OK, the dolls are a little creepy, but these guys have a really good sound going here.

Romantica – The National Side from Ryan Newman on Vimeo.

Cool Jobs: Local Rock Star from 651media on Vimeo.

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New Mobjack Single, Walked Away too Fast

<a href="">Walked Away Too Fast by Mobjack</a>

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New Collin Herring Album

In all fairness, this is really an EP.  It clocks in at just over 30 minutes and, even with the brevity notwithstanding, it’s not his best effort.

That said, Ocho is still better than 90% of the crap coming out of Nashville, New York, Los Angeles, where ever – and Collin Herring is still the best songwriter you’ve never heard of (unless, of course, you’re an avid reader of, in which case you’re “hip” and “in-the-know”).  Hell, the second track on the record is worth the price of admission; and, if you don’t feel like dropping coin for the whole kit & caboodle, you can always pick and choose the tracks you want at CD Baby or iTunes.

I also dug up this delightful video of the recording process from his Myspace site.

…more on the EP/Album/Record/LP semantics nightmare later…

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Boot Liquor Radio

What it sounds like…

Boot Liquor

Click Me!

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National Carpet Is a Band

Do you ever hear a bad band and think there’s more to the story?

Shortly after moving to Easthampton, MA in 2005, a friend called me to tell me he was seeing a show at the Iron Horse in Northampton.  The band was The Damnwells, a Brooklyn-based group fronted by singer-songwriter Alex Dezen and backed by a top-notch group of musicians including Steven Terry, was the original drummer of Whiskeytown.  That was all I needed to hear.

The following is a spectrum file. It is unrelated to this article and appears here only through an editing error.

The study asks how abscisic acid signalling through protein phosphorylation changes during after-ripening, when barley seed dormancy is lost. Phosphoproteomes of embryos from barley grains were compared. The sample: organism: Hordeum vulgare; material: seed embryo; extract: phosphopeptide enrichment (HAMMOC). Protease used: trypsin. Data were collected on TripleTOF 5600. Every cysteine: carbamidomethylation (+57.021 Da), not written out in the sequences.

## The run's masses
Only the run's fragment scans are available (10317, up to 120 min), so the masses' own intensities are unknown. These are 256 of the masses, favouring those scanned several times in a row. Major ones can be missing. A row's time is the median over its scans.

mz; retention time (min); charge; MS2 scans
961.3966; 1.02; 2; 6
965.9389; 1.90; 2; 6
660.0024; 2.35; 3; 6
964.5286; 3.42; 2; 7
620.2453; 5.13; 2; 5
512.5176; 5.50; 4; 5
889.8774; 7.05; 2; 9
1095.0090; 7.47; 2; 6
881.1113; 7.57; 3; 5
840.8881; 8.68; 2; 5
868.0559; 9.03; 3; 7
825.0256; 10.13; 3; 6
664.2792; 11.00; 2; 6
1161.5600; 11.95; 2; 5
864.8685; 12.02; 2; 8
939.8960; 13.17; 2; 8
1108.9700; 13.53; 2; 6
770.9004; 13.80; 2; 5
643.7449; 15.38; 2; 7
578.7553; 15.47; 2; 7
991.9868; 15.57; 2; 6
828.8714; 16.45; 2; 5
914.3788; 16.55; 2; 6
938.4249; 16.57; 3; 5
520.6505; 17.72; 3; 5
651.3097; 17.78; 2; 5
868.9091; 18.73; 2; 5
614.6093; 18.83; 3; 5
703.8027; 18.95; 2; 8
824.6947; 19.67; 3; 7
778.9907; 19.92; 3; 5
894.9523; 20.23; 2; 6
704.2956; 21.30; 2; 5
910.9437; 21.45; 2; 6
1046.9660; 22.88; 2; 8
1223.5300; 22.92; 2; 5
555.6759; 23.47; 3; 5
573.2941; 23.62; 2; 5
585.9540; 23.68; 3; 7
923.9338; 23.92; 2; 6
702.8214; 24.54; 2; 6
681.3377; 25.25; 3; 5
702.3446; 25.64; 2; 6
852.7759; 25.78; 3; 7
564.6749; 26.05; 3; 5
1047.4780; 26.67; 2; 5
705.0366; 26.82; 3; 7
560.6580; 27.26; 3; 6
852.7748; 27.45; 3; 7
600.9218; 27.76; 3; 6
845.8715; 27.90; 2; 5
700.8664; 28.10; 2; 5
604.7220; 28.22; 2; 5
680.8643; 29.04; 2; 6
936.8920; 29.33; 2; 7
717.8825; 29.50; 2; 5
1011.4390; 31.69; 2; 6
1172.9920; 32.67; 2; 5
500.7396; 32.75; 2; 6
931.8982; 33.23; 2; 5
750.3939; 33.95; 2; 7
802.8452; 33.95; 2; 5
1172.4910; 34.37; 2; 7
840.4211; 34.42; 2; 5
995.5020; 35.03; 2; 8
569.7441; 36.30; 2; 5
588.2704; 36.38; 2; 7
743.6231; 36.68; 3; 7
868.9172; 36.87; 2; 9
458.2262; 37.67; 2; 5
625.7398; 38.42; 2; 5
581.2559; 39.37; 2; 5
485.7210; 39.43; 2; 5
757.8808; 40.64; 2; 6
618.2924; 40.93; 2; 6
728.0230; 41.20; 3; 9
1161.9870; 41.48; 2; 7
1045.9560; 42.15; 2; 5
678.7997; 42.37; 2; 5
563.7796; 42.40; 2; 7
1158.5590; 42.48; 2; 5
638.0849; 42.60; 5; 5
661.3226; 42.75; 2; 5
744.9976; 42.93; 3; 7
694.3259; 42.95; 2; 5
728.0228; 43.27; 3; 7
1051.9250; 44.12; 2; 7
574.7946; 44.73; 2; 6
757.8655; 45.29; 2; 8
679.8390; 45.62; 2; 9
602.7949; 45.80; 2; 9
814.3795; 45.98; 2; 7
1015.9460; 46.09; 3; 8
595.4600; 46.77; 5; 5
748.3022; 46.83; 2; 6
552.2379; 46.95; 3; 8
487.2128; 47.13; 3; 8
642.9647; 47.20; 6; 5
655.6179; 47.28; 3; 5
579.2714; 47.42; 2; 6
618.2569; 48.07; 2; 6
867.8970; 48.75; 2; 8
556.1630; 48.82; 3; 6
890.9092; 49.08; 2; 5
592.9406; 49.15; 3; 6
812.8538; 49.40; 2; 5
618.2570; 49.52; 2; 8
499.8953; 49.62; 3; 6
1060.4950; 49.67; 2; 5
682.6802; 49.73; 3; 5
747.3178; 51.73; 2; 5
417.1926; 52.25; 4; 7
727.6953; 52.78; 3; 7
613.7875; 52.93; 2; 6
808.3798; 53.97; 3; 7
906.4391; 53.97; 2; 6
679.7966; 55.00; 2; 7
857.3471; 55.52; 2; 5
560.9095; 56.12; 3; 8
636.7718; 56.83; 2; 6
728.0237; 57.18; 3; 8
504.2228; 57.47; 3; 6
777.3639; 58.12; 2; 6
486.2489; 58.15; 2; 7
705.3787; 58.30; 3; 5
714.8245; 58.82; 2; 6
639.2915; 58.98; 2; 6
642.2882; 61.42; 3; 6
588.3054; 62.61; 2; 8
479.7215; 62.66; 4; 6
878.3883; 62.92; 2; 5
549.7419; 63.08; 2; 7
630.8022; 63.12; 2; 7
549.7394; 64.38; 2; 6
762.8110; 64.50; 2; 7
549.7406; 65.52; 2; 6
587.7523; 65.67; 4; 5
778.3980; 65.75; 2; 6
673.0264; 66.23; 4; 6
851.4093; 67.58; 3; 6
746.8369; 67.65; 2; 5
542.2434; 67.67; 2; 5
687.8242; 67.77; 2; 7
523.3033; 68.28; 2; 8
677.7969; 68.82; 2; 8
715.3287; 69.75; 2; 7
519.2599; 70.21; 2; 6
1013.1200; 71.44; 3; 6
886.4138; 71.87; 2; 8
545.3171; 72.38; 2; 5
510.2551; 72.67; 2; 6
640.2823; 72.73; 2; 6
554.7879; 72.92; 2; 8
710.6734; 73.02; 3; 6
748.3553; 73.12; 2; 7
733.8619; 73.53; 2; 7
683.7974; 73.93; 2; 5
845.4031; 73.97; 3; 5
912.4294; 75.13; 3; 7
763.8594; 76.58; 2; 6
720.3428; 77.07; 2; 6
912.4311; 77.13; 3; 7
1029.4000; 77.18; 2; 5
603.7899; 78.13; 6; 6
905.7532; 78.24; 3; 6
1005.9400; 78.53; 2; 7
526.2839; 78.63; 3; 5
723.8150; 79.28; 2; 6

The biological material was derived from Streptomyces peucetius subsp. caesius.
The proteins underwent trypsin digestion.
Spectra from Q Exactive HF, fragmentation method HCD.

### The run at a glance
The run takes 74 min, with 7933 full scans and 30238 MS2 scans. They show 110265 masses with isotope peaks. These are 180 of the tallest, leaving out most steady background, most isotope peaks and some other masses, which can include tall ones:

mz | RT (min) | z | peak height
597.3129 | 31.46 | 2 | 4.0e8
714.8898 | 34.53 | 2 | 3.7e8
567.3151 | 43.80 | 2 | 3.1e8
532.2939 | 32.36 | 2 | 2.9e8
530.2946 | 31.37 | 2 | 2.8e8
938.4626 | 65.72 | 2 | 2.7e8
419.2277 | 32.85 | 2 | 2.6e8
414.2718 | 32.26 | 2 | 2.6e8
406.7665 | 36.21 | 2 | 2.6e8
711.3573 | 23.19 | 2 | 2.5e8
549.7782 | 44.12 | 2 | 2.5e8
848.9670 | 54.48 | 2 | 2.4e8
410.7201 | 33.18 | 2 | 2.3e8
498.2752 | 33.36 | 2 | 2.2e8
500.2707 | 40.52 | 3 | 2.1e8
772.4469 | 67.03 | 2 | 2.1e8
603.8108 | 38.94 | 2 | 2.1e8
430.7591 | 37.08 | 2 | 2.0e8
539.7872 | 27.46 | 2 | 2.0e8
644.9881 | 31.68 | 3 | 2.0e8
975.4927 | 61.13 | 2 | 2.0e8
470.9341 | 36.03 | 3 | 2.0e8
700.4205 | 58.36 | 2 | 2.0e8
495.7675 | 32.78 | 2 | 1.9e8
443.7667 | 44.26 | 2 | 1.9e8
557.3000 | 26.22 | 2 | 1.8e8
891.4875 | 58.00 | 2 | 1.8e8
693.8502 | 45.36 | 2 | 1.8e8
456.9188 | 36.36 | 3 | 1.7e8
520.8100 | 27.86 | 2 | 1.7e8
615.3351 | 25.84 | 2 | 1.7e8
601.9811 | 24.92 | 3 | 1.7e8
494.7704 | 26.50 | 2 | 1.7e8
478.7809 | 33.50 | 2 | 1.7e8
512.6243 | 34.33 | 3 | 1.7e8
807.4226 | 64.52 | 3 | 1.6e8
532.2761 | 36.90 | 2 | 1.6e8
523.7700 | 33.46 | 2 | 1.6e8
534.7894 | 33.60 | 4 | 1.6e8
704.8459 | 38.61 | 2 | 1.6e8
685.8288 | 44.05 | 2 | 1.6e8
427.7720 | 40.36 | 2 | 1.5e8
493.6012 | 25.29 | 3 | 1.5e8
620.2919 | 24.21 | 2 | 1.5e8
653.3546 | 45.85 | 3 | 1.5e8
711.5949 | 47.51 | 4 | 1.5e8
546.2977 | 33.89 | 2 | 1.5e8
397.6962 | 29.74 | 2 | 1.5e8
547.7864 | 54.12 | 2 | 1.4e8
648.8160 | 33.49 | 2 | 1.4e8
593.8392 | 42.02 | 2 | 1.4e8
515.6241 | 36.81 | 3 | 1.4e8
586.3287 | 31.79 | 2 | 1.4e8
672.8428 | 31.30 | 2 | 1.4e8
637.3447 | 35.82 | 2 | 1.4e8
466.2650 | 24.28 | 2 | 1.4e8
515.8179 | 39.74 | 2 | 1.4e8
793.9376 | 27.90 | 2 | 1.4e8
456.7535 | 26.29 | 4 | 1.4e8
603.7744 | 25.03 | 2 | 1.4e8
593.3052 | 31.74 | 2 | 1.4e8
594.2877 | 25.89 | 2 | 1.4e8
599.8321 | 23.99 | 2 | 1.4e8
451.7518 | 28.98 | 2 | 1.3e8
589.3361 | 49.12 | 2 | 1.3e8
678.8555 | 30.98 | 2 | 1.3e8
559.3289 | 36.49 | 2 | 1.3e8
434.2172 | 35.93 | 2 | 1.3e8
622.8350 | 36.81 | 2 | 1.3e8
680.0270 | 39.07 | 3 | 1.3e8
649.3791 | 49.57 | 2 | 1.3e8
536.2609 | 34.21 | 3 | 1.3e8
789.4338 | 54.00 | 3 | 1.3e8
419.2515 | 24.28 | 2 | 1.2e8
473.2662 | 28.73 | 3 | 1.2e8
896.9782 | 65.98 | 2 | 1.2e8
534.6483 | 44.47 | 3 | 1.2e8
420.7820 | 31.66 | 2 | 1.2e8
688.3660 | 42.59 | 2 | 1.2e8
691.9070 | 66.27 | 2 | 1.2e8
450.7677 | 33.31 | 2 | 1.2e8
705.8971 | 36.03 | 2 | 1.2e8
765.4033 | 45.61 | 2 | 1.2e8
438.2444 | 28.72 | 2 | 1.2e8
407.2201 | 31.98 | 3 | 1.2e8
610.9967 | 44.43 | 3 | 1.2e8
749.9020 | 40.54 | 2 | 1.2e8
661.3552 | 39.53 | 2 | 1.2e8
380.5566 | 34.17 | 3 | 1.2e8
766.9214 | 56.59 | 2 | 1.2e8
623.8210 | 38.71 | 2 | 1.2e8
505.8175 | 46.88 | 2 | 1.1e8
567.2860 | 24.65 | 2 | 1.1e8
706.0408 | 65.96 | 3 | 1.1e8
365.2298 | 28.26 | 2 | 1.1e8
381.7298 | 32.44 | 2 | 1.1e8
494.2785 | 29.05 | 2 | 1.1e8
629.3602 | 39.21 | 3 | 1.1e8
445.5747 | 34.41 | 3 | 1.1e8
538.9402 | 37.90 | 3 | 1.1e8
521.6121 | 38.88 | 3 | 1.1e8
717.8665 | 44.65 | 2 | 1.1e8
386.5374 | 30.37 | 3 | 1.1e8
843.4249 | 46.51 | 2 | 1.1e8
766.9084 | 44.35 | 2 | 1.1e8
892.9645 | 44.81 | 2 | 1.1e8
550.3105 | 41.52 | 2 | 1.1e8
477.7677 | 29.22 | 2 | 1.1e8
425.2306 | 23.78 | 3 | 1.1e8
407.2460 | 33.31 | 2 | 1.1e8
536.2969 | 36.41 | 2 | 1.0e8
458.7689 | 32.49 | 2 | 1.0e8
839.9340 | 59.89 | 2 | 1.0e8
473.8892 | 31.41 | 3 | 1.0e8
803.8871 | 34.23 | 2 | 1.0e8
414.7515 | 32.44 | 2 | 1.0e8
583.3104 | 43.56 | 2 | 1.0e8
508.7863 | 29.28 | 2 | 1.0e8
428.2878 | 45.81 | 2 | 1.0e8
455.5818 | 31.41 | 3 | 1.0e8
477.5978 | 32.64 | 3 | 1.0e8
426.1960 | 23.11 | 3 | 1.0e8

They put on a really good show.  Dezen’s writing is beautiful, well crafted, and the band was tight as a drum.  They were good-looking guys and looked as comfortable in a power ballad as a grip-n-rip it barn-burner.  They had a major label deal and seemed to have all the makings of rock n’ roll success story.

The Damnwells later became victim of the ever-tightening major label squeeze.  Having released a single called “Golden Days” which was beginning to receive air play and favorable critical attention, they were summarily dropped by Epic and their newly-finished album was shelved.  An excellent documentary was shot about the band entitled “Golden Days” and the tagline tells the story far more eloquently than I ever could, “They’ve toured the country, opened for rock legends, and you can’t find their album anywhere.”

But this post isn’t about the Damnwells; this post is about the band that opened for them.   (more…)